Written by Noah Lakritz on Monday, March 15, 2021 on advocacy, policy

A new bill authored by Salinas Valley legislator and the new chair of the Assembly Agriculture Committee, Robert Rivas, represents the most significant investment in organic agriculture in California’s history. AB 125, The Equitable Economic Recovery, Healthy Food Access, Climate Resilient Farms, and Worker Protection Bond Act, would make a $3 billion investment in regional infrastructure, worker protections, food access, and sustainable and organic farming. The bill proposes funding for several programs that would benefit the organic sector, including the following:  UC Cooperative Extension...
Written by Laetitia Benador on Monday, March 1, 2021 on advocacy, livestock, policy


In today’s world, pet goats participate in yoga classes, apartment building walls bear signs advertising “Farm Fresh Eggs,” and the consumer appetite for organic meat and dairy is skyrocketing. Despite this popular sentiment, a lack of investment in regional meat supply chains threatens the future of regional, organic, and regenerative ranching.California’s farmers and their four-legged flocks face severe and longstanding bottlenecks in the final steps along the meat supply chain from ranch to roast: slaughter, cut and wrap, and value-added processing. In the last 50 years, California has...
Written by Guest Blogger on Tuesday, February 16, 2021 on advocacy, food safety, grower

When it comes to U.S. agriculture regulations, one size does not fit all. That was the message that Community Alliance with Family Farmers (CAFF) and thousands of family farmers delivered ten years ago when the Food & Drug Administration (FDA) began hashing out the new Food Safety Modernization Act (FSMA). Had it not been for that advocacy, FSMA would likely have regulated small family farms the same way it regulates larger corporate growers, and would have buried small farms beneath paperwork.FDA needs to hear the message again. Speak up by February 22!The FDA is again proposing...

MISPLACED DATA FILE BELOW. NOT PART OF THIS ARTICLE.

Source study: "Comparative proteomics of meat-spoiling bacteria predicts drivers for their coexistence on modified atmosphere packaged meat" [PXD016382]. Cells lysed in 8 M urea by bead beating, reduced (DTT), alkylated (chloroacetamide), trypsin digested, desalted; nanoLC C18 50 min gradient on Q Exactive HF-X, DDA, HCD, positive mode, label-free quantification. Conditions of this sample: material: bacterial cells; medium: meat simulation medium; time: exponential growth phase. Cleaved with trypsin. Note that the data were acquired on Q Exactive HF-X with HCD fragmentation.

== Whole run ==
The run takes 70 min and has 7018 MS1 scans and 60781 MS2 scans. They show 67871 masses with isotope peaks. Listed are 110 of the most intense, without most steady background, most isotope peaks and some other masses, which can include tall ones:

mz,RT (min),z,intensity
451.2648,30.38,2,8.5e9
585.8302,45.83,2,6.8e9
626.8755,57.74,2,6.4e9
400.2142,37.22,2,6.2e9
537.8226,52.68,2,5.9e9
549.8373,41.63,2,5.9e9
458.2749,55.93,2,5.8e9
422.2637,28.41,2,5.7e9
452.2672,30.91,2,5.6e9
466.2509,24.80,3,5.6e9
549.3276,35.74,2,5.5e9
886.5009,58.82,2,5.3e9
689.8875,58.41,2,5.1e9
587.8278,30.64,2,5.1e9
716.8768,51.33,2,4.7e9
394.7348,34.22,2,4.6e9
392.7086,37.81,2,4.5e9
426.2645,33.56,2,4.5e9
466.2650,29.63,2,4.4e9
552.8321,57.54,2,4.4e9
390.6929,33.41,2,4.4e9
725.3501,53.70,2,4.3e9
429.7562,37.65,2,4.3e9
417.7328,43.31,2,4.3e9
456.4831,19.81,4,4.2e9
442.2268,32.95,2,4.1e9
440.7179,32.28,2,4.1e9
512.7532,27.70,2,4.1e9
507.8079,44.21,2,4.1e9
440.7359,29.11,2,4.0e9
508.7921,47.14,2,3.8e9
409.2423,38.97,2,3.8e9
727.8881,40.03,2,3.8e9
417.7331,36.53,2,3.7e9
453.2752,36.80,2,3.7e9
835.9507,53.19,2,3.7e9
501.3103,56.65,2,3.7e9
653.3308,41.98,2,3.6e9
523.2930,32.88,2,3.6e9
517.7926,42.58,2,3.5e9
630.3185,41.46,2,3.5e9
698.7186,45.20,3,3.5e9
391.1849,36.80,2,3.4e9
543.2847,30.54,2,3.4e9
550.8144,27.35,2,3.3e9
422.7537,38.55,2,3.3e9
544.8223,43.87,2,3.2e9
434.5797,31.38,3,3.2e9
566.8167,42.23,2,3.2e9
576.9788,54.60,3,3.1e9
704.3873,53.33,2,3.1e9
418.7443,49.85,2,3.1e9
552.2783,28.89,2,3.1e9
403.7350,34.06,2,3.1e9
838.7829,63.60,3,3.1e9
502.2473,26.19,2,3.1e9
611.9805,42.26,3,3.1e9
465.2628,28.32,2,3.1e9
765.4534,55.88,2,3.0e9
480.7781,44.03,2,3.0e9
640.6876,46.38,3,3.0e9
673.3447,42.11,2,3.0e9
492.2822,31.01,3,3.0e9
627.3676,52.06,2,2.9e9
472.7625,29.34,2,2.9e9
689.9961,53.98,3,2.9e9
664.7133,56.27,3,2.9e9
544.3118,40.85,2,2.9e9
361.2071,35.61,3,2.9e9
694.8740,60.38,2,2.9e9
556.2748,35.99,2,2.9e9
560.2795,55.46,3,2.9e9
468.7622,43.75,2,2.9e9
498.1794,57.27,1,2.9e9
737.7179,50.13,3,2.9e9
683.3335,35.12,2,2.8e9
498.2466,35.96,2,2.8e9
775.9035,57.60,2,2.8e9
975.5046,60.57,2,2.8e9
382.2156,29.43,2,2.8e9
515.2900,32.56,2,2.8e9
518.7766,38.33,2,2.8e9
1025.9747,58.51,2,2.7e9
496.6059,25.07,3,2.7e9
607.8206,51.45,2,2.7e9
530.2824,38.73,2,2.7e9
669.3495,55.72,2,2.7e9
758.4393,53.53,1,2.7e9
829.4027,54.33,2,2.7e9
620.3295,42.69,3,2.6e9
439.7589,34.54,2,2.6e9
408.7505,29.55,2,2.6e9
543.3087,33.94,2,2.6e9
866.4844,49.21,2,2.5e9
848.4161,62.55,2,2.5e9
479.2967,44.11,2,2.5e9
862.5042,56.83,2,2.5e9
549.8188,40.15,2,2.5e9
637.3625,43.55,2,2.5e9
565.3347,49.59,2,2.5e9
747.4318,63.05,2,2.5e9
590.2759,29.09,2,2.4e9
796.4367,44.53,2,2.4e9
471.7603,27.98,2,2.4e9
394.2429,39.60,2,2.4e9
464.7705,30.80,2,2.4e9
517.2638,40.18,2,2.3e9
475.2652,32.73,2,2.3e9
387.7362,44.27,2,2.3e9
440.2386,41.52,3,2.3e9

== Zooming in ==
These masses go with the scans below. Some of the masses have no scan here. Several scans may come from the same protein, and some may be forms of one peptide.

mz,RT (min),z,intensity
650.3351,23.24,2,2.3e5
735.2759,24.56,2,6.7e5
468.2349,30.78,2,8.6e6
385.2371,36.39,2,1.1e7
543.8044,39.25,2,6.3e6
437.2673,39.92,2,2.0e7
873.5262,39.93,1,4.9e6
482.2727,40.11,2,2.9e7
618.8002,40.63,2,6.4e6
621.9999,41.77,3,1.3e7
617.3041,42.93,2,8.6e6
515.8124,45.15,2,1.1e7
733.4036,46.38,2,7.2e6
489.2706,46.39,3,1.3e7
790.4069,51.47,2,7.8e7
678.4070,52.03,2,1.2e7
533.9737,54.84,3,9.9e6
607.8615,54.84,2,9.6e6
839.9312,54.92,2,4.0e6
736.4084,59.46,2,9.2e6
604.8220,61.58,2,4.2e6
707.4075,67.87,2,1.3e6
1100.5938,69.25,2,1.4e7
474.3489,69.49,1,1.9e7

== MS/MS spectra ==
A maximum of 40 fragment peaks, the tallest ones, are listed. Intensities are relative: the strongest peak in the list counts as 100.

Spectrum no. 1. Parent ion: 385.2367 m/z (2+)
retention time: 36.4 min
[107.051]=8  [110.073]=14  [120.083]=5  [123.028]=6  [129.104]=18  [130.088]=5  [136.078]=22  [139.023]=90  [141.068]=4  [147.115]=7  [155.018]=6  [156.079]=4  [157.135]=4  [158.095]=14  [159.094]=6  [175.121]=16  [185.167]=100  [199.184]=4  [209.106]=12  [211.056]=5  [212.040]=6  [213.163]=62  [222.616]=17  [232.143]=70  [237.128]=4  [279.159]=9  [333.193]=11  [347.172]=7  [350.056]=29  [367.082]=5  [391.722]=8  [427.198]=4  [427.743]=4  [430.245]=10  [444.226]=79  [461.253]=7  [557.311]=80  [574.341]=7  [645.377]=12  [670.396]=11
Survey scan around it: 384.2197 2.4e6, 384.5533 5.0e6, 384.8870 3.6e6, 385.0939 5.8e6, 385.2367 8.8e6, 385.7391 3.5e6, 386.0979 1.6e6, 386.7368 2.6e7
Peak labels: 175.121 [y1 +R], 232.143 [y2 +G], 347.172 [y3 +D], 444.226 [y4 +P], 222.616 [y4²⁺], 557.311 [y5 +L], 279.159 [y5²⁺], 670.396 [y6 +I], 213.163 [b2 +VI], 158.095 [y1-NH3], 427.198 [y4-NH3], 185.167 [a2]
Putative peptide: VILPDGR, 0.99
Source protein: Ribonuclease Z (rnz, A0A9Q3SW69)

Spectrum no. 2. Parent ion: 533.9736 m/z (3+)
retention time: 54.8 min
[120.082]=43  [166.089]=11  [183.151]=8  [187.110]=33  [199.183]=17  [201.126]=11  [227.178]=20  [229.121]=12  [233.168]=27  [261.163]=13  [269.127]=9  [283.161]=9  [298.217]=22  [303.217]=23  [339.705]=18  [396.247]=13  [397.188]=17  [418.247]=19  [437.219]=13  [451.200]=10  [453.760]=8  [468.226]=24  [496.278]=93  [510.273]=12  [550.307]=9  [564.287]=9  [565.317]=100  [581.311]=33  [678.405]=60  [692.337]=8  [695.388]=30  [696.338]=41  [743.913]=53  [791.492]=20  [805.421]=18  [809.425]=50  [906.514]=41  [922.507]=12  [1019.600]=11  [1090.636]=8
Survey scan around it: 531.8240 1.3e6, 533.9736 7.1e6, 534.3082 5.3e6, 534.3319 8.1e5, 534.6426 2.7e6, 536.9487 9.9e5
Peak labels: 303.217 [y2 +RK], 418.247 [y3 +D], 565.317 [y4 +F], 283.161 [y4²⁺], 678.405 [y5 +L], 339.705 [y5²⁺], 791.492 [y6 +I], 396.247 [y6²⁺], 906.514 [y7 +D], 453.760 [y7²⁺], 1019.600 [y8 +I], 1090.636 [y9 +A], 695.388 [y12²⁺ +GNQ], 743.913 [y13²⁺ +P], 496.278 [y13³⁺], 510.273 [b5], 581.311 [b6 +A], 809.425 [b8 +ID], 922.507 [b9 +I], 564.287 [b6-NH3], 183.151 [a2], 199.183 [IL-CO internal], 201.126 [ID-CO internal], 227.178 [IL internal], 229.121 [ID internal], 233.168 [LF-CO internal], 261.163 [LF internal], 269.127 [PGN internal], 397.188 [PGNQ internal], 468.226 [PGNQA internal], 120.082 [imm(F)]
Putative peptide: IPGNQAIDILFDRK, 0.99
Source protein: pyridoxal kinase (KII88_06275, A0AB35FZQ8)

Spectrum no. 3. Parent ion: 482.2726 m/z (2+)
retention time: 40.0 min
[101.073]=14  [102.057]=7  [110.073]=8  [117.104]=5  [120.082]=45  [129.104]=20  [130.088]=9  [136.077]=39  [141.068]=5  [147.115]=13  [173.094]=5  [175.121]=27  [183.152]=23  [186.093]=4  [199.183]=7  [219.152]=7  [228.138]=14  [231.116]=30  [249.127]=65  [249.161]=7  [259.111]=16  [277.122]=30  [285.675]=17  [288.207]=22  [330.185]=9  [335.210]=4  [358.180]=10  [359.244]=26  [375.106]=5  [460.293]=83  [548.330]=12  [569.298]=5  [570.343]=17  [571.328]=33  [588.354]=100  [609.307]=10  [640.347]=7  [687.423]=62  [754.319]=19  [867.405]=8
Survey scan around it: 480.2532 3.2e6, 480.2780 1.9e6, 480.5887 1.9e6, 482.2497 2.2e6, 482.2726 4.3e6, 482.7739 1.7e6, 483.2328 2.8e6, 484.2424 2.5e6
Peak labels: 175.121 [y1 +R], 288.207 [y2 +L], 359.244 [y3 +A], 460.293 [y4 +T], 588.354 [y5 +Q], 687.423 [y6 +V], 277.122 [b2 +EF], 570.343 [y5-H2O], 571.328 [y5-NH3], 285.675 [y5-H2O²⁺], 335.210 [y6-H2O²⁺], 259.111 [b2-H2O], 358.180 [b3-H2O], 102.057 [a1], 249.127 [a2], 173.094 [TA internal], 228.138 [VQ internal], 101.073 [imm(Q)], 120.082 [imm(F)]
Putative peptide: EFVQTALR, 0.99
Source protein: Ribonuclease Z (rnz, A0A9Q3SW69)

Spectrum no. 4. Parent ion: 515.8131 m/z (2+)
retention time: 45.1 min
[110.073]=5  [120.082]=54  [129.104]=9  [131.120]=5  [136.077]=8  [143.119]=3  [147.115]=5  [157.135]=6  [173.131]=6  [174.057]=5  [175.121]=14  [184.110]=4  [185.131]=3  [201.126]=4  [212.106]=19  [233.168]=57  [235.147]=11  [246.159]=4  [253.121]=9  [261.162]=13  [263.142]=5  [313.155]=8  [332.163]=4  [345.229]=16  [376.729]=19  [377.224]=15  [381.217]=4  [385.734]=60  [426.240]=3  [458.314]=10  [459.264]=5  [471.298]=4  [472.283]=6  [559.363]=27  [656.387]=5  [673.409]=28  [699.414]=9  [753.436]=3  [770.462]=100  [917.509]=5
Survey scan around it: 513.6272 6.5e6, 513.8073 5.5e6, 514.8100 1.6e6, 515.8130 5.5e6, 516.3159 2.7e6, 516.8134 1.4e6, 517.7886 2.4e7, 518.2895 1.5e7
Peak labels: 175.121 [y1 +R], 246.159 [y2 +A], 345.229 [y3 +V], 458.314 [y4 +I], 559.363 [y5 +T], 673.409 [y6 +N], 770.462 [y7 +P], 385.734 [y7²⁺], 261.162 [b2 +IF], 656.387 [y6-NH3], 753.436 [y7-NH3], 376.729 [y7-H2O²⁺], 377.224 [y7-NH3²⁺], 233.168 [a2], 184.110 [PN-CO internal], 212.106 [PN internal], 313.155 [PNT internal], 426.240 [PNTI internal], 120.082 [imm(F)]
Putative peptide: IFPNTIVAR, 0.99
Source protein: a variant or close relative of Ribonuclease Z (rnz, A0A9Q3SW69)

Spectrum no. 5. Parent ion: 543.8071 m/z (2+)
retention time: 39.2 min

Written by Guest Blogger on Monday, February 1, 2021 on advocacy, policy

The California Department of Food and Agriculture (CDFA) will be holding stakeholder meetings in February to solicit feedback from the public and agricultural stakeholders on farmer- and rancher-led climate solutions that sequester carbon, reduce greenhouse gases, and enhance biodiversity.“These outreach meetings are essential to ensure we gain information and knowledge from the people who live and work on the land and the organizations that support them,” said CDFA Secretary Karen Ross. “We want to hear from all those interested in discussing farmer- and rancher-led efforts to help ensure...
Written by Rebekah Weber on Monday, January 25, 2021 on advocacy, policy


CCOF Goals

It’s the start of a new year, and CCOF has set a bold, new goal for organic: Thirty percent of California’s farmland will be organic by 2030. We know it will take hard work to get there, but that’s nothing new for organic farmers. Here’s the plan for moving forward in 2021.Expand Opportunities for Small Organic RanchersIn partnership with ranchers, policymakers, and farm and environmental groups, CCOF is working to create economic opportunities for small organic ranches. Expanding on-farm slaughter options for small ranches raising goats, sheep, and swine will strengthen these businesses and...
Written by Noah Lakritz on Monday, November 16, 2020 on advocacy, general organic